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Blow to Solihull schools as re-build budget is axed

LONG-term plans to modernise the schools in Solihull’s better-off areas suffered a setback last week.

LONG-term plans to modernise the schools in Solihull’s better-off areas suffered a setback last week.

The new, coalition government announced that it was scrapping Building Schools for the Future - a £47 billion plan to revamp every secondary school in the country.

Solihull Council was among the first councils in the country to benefit from the scheme - receiving £90m to rebuild six schools.

The funding, secured in 2004, allowed the local authority to rebuild Park Hall, Archbishop Grimshaw, Smith’s Wood, Lanchester, Forest Oak and Merstone schools.

Councillor Norman Davies, cabinet member for children and young people, said: “We were fortunate to have benefitted from the Building Schools for the Future Programme in its first wave, which allowed us to build six brand new secondary schools, representing a £90m investment, in the north of the borough.”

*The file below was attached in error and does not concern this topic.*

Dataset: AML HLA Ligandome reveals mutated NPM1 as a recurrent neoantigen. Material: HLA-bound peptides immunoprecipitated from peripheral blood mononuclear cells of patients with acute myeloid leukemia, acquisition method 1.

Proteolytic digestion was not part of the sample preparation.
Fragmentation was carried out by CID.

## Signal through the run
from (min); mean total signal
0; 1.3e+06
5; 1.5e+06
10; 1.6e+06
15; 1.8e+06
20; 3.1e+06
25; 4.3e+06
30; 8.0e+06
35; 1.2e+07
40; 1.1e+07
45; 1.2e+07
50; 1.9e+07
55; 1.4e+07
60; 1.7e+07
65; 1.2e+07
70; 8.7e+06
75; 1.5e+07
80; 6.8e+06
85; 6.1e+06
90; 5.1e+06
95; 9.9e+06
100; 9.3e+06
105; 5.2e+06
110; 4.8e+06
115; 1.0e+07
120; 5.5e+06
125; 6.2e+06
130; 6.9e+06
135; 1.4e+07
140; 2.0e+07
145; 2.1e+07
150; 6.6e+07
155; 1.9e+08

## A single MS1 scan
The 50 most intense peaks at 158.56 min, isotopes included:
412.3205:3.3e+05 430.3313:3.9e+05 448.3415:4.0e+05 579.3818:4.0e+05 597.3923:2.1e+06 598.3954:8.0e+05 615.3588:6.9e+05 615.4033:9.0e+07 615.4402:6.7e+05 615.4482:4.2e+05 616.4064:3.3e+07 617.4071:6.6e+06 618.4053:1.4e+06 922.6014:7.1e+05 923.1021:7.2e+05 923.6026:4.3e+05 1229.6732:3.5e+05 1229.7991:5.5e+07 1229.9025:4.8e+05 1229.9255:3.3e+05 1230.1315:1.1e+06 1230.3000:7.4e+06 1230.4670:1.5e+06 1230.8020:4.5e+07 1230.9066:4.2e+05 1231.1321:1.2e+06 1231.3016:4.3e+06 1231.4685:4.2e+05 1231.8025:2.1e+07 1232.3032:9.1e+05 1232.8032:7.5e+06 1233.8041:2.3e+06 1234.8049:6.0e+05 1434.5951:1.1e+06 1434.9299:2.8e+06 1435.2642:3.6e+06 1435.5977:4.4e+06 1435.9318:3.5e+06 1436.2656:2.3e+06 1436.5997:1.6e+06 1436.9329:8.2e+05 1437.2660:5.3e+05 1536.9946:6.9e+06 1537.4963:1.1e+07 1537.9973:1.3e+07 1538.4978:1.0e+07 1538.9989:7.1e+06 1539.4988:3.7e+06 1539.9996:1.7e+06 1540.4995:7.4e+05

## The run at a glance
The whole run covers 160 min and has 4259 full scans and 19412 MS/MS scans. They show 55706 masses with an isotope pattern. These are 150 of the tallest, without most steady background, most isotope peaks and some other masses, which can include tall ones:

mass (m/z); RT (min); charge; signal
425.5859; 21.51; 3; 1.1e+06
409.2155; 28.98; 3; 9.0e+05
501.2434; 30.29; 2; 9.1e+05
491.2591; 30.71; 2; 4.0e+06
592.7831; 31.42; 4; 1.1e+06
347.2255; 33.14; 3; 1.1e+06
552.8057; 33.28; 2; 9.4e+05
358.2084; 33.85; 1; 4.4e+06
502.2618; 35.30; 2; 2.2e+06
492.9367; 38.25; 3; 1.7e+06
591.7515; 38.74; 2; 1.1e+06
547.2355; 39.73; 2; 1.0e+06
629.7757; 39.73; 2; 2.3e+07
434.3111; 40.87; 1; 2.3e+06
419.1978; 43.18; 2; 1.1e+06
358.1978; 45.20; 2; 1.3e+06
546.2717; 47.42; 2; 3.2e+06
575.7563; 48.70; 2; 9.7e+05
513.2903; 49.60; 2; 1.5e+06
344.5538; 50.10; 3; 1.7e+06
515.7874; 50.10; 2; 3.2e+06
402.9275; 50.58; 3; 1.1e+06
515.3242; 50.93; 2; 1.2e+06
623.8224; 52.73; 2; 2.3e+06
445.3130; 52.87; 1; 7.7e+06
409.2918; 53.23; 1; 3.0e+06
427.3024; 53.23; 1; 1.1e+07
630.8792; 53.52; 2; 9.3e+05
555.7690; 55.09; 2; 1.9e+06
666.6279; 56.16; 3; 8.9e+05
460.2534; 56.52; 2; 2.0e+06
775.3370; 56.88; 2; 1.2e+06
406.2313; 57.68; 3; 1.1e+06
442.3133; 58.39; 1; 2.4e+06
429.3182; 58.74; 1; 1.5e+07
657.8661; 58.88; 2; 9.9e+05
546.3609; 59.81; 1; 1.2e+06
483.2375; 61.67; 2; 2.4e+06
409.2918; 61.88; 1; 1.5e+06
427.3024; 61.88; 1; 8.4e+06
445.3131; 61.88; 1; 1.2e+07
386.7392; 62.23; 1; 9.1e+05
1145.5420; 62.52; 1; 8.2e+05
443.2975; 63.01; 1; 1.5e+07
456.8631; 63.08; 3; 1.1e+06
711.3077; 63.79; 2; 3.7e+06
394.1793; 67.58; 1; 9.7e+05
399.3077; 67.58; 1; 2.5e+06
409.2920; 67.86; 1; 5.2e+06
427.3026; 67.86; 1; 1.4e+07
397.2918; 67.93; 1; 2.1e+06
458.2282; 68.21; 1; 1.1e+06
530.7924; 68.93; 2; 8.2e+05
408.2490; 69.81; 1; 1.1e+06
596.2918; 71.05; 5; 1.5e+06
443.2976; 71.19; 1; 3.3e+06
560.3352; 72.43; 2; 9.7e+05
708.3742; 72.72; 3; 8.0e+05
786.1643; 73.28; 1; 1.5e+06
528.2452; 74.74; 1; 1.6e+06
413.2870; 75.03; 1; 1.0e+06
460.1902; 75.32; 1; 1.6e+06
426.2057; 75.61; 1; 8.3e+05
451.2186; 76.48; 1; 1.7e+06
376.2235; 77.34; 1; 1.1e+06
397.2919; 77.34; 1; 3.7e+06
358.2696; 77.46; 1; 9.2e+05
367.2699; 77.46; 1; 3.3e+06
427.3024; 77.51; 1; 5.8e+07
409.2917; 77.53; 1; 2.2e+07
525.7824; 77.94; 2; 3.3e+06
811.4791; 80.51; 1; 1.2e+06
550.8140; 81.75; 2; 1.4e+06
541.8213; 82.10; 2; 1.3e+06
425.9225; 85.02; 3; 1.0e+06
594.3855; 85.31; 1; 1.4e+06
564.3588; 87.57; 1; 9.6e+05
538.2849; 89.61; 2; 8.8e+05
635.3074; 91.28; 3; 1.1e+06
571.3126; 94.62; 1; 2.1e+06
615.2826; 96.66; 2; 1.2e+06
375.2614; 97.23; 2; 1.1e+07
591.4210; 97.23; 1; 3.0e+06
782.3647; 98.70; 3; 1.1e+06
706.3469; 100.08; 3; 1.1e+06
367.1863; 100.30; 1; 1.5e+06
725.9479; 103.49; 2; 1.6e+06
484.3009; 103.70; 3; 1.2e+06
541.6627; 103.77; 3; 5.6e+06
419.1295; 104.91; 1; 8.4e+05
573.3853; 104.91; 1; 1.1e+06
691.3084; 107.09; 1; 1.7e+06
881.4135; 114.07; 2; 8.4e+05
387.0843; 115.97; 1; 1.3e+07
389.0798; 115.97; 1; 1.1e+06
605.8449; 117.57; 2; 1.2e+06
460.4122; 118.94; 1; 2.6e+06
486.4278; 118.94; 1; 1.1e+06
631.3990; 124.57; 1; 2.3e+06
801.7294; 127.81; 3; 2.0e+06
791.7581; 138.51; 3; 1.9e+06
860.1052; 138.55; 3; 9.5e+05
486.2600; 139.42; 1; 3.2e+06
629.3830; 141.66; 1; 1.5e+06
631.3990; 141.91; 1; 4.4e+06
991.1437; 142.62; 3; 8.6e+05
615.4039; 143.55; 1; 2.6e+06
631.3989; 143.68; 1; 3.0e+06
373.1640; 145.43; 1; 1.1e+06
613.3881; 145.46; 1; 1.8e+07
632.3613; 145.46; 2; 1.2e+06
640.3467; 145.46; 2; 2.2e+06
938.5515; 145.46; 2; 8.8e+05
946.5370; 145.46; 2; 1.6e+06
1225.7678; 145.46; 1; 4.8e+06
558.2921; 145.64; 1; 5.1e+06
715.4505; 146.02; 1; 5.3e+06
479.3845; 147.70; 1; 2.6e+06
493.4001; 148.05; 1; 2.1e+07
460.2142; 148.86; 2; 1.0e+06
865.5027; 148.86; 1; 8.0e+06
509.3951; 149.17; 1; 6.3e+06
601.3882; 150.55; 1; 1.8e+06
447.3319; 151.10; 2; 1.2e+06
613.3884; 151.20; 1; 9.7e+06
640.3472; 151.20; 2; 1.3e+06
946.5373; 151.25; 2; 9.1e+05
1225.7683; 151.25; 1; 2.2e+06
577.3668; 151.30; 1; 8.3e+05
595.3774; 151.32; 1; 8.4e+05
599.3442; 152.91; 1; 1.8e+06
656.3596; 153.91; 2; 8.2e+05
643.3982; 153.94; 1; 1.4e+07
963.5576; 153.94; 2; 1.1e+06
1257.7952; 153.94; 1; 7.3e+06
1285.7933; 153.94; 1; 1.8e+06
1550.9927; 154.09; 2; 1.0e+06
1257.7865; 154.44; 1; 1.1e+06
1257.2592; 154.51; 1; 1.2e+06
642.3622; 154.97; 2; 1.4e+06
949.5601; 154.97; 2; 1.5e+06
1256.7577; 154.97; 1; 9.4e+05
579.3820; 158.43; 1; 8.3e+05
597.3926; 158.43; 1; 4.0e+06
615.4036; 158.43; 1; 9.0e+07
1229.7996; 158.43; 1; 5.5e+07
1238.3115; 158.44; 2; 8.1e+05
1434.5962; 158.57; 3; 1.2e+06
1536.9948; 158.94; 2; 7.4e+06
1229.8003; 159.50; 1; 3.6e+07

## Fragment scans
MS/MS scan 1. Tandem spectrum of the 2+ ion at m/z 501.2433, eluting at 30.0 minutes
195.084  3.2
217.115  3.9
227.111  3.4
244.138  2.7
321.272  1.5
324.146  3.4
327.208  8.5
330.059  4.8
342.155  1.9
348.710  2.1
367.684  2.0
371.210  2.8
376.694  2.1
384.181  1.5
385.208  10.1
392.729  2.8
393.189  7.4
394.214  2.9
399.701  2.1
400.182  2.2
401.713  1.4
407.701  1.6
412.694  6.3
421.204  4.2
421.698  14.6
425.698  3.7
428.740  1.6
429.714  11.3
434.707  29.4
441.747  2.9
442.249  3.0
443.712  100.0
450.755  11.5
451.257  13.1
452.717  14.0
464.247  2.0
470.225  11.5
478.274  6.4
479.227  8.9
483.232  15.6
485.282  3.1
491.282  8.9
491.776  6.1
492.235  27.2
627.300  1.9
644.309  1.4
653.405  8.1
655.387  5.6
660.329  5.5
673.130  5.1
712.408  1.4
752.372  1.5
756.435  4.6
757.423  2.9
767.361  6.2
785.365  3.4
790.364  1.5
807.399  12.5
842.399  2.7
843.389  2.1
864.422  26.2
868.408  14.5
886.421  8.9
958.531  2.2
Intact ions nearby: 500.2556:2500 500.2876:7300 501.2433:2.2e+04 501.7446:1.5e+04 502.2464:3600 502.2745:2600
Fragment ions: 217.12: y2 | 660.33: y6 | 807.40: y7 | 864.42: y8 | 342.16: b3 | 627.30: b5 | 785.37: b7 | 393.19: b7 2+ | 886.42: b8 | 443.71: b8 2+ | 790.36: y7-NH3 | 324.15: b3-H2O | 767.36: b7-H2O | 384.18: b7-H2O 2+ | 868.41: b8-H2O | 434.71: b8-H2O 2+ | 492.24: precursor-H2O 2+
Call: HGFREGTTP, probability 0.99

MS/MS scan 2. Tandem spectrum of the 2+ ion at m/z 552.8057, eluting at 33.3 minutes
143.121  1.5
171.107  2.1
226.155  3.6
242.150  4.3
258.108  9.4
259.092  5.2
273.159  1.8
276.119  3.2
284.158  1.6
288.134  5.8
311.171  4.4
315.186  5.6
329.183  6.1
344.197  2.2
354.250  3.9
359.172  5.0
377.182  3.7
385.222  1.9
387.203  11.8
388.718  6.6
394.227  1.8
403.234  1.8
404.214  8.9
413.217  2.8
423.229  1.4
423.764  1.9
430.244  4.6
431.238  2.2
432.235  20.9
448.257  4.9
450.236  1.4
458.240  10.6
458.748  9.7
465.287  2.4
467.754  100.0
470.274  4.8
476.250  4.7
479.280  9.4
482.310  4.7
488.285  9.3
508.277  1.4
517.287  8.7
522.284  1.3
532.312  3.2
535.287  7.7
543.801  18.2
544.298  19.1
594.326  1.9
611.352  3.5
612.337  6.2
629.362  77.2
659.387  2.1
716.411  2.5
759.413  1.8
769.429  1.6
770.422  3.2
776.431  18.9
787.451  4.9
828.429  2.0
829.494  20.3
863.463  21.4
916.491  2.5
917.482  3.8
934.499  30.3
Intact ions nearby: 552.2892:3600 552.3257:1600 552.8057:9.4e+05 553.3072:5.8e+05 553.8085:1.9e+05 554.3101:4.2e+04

With building work complete at all six sites, Solihull has escaped the fate of its neighbours - in Birmingham many projects have been shelved.

But hopes that Solihull could receive a further £120m to revamp schools in the south were dashed by last week’s announcement.

Coun Davies confirmed that the council had submitted a formal expression of interest to the government.

“Even if the project was continuing, we were aware that this funding was some years off,” he added.

Solihull MP Lorely Burt said: “It makes me angry that the Labour government tried to make friends by promises things when the money wasn’t available.”

* Do you think that the schools in south Solihull need to modernised? Have you been impressed by the new buildings in the north?

Write in to 150, High Street, Solihull, B91, 3SX or email

Building Schools for the Future

* 180 schools - including six in the borough - rebuilt since Labour launched the scheme

* 706 schools, which have reached financial close, will continue, albeit with savings

* 719 schools have been told that their plans have been scrapped.



Cathrina Hulse
Multimedia Journalist
Annette Belcher
Multimedia Journalist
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